The rear is highlighted by a wide horizontal line extending across the center of the trunk, which stretches to the edges of the vehicle. From the back angle, the new Elantra gives the impression of a proper coupe, which is nice.
Roomier Interior? You Bet!
Along with a bigger body is a bigger cabin, and the Elantra gladly obliges. With 40.6 inches of front headroom and 37.3 inches in the rear, it bests the Civic, Mazda3 sedan, Nissan Sentra, and Toyota Corolla despite having a lower roof and coupe-like profile. The longer wheelbase and marginally longer rear overhang also mean loads of rear legroom and trunk space. The new Elantra has the most rear legroom (38.0 inches) among all compact cars. It also has a bigger trunk (14.2 cubic feet) than a Corolla or Mazda 3.
The all-new interior design is worthy of praise. Higher trim models receive a pair of 10.3-inch displays similar to the Mercedes-Benz MBUX system. You’ll also find slim air vents and a bevy of soft-touch materials – including a large grab handle for the passenger to hang on to. Is this a sign of things to come, namely a high-performance Elantra N-model?
The Elantra SE, SEL, and Limited are powered by a 2.0-liter four-cylinder MPI Atkinson Cycle engine. This motor is good for 147 horsepower and 132 lb-ft. of torque, and is paired with a CVT transmission to achieve the highest possible fuel economy. Hyundai calls it an IVT or Intelligent Variable Transmission. It has a chain-design instead of conventional push belts. According to Hyundai, this new gearbox improves low-speed acceleration and fuel economy.
Meanwhile, the 2021 Elantra Hybrid has a smaller 1.6-liter four-banger paired with an electric motor. The combined system output is 139 horsepower and 195 lb-ft. of torque. The hybrid model makes good use of a six-speed dual-clutch automatic. It also has a sportier multi-link rear suspension than gasoline-only models.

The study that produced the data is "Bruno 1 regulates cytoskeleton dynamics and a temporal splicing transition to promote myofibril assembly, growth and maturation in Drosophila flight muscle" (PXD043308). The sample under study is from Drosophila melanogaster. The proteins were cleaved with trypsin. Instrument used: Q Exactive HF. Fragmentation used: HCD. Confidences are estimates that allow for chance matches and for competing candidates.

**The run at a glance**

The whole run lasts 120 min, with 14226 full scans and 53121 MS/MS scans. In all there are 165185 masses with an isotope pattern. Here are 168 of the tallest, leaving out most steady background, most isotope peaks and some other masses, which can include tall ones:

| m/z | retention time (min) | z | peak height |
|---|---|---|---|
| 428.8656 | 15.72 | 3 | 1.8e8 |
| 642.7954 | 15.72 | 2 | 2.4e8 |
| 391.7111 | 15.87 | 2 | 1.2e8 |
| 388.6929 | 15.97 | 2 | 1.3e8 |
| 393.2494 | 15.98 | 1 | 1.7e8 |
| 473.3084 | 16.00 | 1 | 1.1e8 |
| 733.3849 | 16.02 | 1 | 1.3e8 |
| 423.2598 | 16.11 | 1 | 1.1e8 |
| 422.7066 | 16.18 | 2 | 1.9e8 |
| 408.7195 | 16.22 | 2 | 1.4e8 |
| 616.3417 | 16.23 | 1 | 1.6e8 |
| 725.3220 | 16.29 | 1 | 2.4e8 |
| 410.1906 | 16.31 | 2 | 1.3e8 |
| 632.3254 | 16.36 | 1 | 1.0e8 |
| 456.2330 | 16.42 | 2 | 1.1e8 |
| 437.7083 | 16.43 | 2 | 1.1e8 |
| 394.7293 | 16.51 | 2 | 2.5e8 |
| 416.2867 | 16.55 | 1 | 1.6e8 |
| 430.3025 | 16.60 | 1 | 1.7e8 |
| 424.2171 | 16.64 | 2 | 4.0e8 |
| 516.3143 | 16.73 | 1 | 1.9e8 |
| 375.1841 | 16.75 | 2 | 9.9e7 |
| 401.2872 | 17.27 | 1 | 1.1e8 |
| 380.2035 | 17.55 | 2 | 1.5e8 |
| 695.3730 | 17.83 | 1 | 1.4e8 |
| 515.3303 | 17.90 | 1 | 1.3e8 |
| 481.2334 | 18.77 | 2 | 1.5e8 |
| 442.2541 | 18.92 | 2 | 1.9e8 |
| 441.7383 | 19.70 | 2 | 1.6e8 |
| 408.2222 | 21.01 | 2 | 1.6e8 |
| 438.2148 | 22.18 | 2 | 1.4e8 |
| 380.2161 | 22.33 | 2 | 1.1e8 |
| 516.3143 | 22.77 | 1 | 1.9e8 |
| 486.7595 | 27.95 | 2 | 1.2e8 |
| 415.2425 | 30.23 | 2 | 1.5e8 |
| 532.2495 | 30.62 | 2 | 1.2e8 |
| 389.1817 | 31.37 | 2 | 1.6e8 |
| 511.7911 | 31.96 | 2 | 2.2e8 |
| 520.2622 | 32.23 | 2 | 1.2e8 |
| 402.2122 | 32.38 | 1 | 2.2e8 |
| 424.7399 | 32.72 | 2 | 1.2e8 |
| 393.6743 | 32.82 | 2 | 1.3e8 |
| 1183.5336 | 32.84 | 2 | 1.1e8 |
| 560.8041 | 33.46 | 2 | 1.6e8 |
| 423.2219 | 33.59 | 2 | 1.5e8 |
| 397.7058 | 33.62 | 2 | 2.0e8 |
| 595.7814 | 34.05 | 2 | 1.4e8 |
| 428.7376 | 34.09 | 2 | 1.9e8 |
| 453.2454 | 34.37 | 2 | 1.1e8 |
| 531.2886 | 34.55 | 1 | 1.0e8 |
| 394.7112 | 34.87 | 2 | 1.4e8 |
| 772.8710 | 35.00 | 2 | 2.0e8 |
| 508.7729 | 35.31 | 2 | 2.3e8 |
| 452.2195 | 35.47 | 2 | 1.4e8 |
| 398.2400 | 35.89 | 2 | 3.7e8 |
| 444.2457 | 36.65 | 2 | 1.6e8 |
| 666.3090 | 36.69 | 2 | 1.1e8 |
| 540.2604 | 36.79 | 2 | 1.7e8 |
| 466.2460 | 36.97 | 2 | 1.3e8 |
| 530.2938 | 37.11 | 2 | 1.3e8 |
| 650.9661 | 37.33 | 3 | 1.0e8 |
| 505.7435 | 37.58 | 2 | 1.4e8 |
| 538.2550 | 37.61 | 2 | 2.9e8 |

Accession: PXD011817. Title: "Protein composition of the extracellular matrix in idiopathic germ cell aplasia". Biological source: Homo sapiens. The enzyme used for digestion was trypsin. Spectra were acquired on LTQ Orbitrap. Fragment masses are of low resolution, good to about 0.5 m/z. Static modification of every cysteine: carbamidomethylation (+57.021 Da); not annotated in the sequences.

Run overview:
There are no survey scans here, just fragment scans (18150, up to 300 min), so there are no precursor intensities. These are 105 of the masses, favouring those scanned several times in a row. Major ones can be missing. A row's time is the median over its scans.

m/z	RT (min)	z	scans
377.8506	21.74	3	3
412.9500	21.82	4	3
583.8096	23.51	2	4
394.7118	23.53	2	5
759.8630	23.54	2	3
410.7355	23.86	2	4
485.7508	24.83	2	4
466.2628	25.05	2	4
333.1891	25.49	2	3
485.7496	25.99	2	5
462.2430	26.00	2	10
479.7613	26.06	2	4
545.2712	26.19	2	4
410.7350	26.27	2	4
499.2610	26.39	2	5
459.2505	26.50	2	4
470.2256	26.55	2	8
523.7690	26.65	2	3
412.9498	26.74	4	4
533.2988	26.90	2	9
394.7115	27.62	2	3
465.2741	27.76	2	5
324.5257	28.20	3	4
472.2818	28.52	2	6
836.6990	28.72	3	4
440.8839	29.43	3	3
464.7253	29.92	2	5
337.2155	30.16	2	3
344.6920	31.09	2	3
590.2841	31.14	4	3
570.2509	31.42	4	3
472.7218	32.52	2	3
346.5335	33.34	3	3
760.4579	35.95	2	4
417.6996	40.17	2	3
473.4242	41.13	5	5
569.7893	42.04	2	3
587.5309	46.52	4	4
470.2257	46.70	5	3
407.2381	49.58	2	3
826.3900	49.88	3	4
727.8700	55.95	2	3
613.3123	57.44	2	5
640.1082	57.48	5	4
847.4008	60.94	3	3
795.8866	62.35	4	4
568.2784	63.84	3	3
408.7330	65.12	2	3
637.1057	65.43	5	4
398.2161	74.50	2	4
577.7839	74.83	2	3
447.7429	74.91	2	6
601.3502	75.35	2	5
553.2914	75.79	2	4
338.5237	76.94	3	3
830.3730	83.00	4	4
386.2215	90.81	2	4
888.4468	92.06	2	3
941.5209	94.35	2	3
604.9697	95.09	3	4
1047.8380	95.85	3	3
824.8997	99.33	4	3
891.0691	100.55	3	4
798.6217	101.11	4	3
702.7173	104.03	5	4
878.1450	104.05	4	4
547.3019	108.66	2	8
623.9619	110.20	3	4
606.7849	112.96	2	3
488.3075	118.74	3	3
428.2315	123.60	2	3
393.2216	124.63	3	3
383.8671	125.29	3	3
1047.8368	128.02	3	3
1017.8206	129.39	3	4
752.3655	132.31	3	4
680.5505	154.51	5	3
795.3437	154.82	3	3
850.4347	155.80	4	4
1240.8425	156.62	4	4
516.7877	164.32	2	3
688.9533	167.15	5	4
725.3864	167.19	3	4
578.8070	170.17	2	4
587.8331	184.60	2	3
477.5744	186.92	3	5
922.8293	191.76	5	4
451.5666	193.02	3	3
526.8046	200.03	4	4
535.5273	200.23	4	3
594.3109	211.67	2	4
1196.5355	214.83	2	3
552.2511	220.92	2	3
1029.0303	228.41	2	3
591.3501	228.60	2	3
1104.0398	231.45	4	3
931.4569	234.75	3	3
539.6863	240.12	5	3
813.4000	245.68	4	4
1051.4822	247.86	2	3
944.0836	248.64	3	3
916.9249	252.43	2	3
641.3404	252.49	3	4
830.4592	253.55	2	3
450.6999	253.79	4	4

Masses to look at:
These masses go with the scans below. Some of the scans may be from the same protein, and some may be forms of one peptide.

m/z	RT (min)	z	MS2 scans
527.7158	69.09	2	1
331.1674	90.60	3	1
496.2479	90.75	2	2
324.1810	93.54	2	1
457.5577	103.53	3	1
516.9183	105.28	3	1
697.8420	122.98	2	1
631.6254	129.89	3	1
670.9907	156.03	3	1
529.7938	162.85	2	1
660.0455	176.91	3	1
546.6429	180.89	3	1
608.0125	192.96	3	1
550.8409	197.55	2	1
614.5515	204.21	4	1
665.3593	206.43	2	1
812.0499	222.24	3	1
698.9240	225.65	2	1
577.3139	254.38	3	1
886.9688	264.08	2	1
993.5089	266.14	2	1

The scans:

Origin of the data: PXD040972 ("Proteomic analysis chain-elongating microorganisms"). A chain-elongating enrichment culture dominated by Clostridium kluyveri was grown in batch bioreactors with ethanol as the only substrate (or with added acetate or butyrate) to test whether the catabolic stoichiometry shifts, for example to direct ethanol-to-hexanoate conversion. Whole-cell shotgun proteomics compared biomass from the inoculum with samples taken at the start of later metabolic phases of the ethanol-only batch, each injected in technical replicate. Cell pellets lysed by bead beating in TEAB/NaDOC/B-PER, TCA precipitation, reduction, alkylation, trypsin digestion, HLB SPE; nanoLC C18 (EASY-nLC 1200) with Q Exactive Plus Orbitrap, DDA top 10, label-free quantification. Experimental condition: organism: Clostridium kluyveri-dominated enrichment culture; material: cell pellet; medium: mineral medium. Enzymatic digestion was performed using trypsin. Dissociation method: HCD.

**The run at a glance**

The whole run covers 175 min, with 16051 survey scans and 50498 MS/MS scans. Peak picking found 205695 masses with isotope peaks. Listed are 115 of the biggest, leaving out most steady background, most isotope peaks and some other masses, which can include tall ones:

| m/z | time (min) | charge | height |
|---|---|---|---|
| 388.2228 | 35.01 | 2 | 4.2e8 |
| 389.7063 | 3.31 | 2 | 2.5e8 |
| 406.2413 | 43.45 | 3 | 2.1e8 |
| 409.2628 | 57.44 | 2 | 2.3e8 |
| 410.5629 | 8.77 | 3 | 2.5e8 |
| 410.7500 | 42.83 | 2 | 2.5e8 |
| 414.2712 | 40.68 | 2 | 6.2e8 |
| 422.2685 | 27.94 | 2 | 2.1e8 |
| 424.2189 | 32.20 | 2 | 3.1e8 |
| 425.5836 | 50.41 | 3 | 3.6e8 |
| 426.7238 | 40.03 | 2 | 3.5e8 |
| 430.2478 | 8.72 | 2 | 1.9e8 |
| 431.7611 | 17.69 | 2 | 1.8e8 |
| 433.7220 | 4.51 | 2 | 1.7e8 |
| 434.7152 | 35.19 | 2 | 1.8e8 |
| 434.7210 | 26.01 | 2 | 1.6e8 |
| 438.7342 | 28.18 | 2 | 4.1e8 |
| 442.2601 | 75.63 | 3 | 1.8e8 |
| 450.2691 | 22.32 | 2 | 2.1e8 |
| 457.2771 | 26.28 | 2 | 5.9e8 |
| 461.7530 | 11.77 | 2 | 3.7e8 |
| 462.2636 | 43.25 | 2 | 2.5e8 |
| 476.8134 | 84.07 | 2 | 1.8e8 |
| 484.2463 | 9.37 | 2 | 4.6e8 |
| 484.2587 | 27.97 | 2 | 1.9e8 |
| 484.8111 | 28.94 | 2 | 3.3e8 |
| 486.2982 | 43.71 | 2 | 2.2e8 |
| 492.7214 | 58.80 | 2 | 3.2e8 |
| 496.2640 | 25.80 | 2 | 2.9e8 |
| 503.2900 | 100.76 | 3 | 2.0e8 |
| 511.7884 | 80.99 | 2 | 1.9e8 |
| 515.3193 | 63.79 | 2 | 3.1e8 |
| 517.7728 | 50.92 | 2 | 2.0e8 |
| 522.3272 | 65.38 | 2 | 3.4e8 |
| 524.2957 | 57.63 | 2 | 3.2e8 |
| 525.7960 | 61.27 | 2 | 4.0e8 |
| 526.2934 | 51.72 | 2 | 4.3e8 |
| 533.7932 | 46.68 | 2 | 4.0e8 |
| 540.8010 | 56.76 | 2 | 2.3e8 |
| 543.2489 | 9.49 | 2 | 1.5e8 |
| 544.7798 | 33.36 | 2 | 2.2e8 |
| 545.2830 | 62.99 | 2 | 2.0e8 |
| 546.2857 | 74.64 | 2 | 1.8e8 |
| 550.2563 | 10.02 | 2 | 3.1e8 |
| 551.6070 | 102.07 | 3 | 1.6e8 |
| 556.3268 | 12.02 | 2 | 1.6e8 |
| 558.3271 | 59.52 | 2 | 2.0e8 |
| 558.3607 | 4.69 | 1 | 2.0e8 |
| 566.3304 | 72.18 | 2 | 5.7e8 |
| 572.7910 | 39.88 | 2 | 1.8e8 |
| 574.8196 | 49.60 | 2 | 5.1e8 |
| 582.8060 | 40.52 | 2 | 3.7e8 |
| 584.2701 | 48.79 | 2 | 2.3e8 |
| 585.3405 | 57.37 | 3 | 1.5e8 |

“While some manufacturers no longer see the value in the car side of the business, we’re doubling down by offering an all-new model with both gas and hybrid powertrains,” Muñoz said of the 2021 Hyundai Elantra.
Hyundai has yet to release the official fuel economy numbers for both engines, but the Elantra Hybrid is expected to breach the 50 mpg barrier in the combined cycle.
Fantastic New-Age Tech
Wireless Apple CarPlay and Android Auto are standard, even without the optional 10.25-inch display screens. The cabin is also governed by an on-board voice recognition system, accessed via the “push to talk button” on the steering wheel. You can use the feature to adjust a number of fan and climate settings, including turning on the heated seats.
Hyundai’s Blue Link Connected Car System for the Elantra uses embedded telematics. Drivers can remote-start their vehicle and control interior temperatures using the MyHyundai smartphone app. Via the Blue Link voice controls, you can ask your Elantra to find the nearest burger or coffee joint, or retrieve the scores from last night’s Red Wing’s game.
Also, the 2021 Hyundai Elantra is equipped with mood lighting with 64 colors to choose from. Why anyone would need 64 colors is beyond us, but there you go.
2021 Hyundai Elantra: Safety Features
Standard safety features for the 2021 Hyundai Elantra include lane-keeping assist; automatic emergency braking with pedestrian detection; automatic high beams; lane-following assist; and a driver attention warning system that chimes in if it senses the driver is tired, fatigued, or dozing off. These are part of the SmartSense package.
Optional features for the SmartSense package include blind-spot detection and collision avoidance; smart cruise control; Highway Driving Assist; Safe Exit Warning; and reverse collision avoidance. In terms of the 2021 Elantra’s architecture and chassis, Hyundai says the new platform improves safety by way of a multi-load path structure.
2021 Hyundai Elantra: Pricing & Availability
The 2021 Hyundai Elantra is slated to arrive near the end of 2020. Production is at Hyundai’s plant in Ulsan, South Korea and the Hyundai Motor Manufacturing Plant in Alabama. Pricing will be announced closer to the intended launch date.
Alvin Reyes is the Associate Editor of Automoblog. He studied civil aviation, aeronautics, and accountancy in his younger years and is still very much smitten to his former Lancer GSR and Galant SS. He also likes fried chicken, music, and herbal medicine.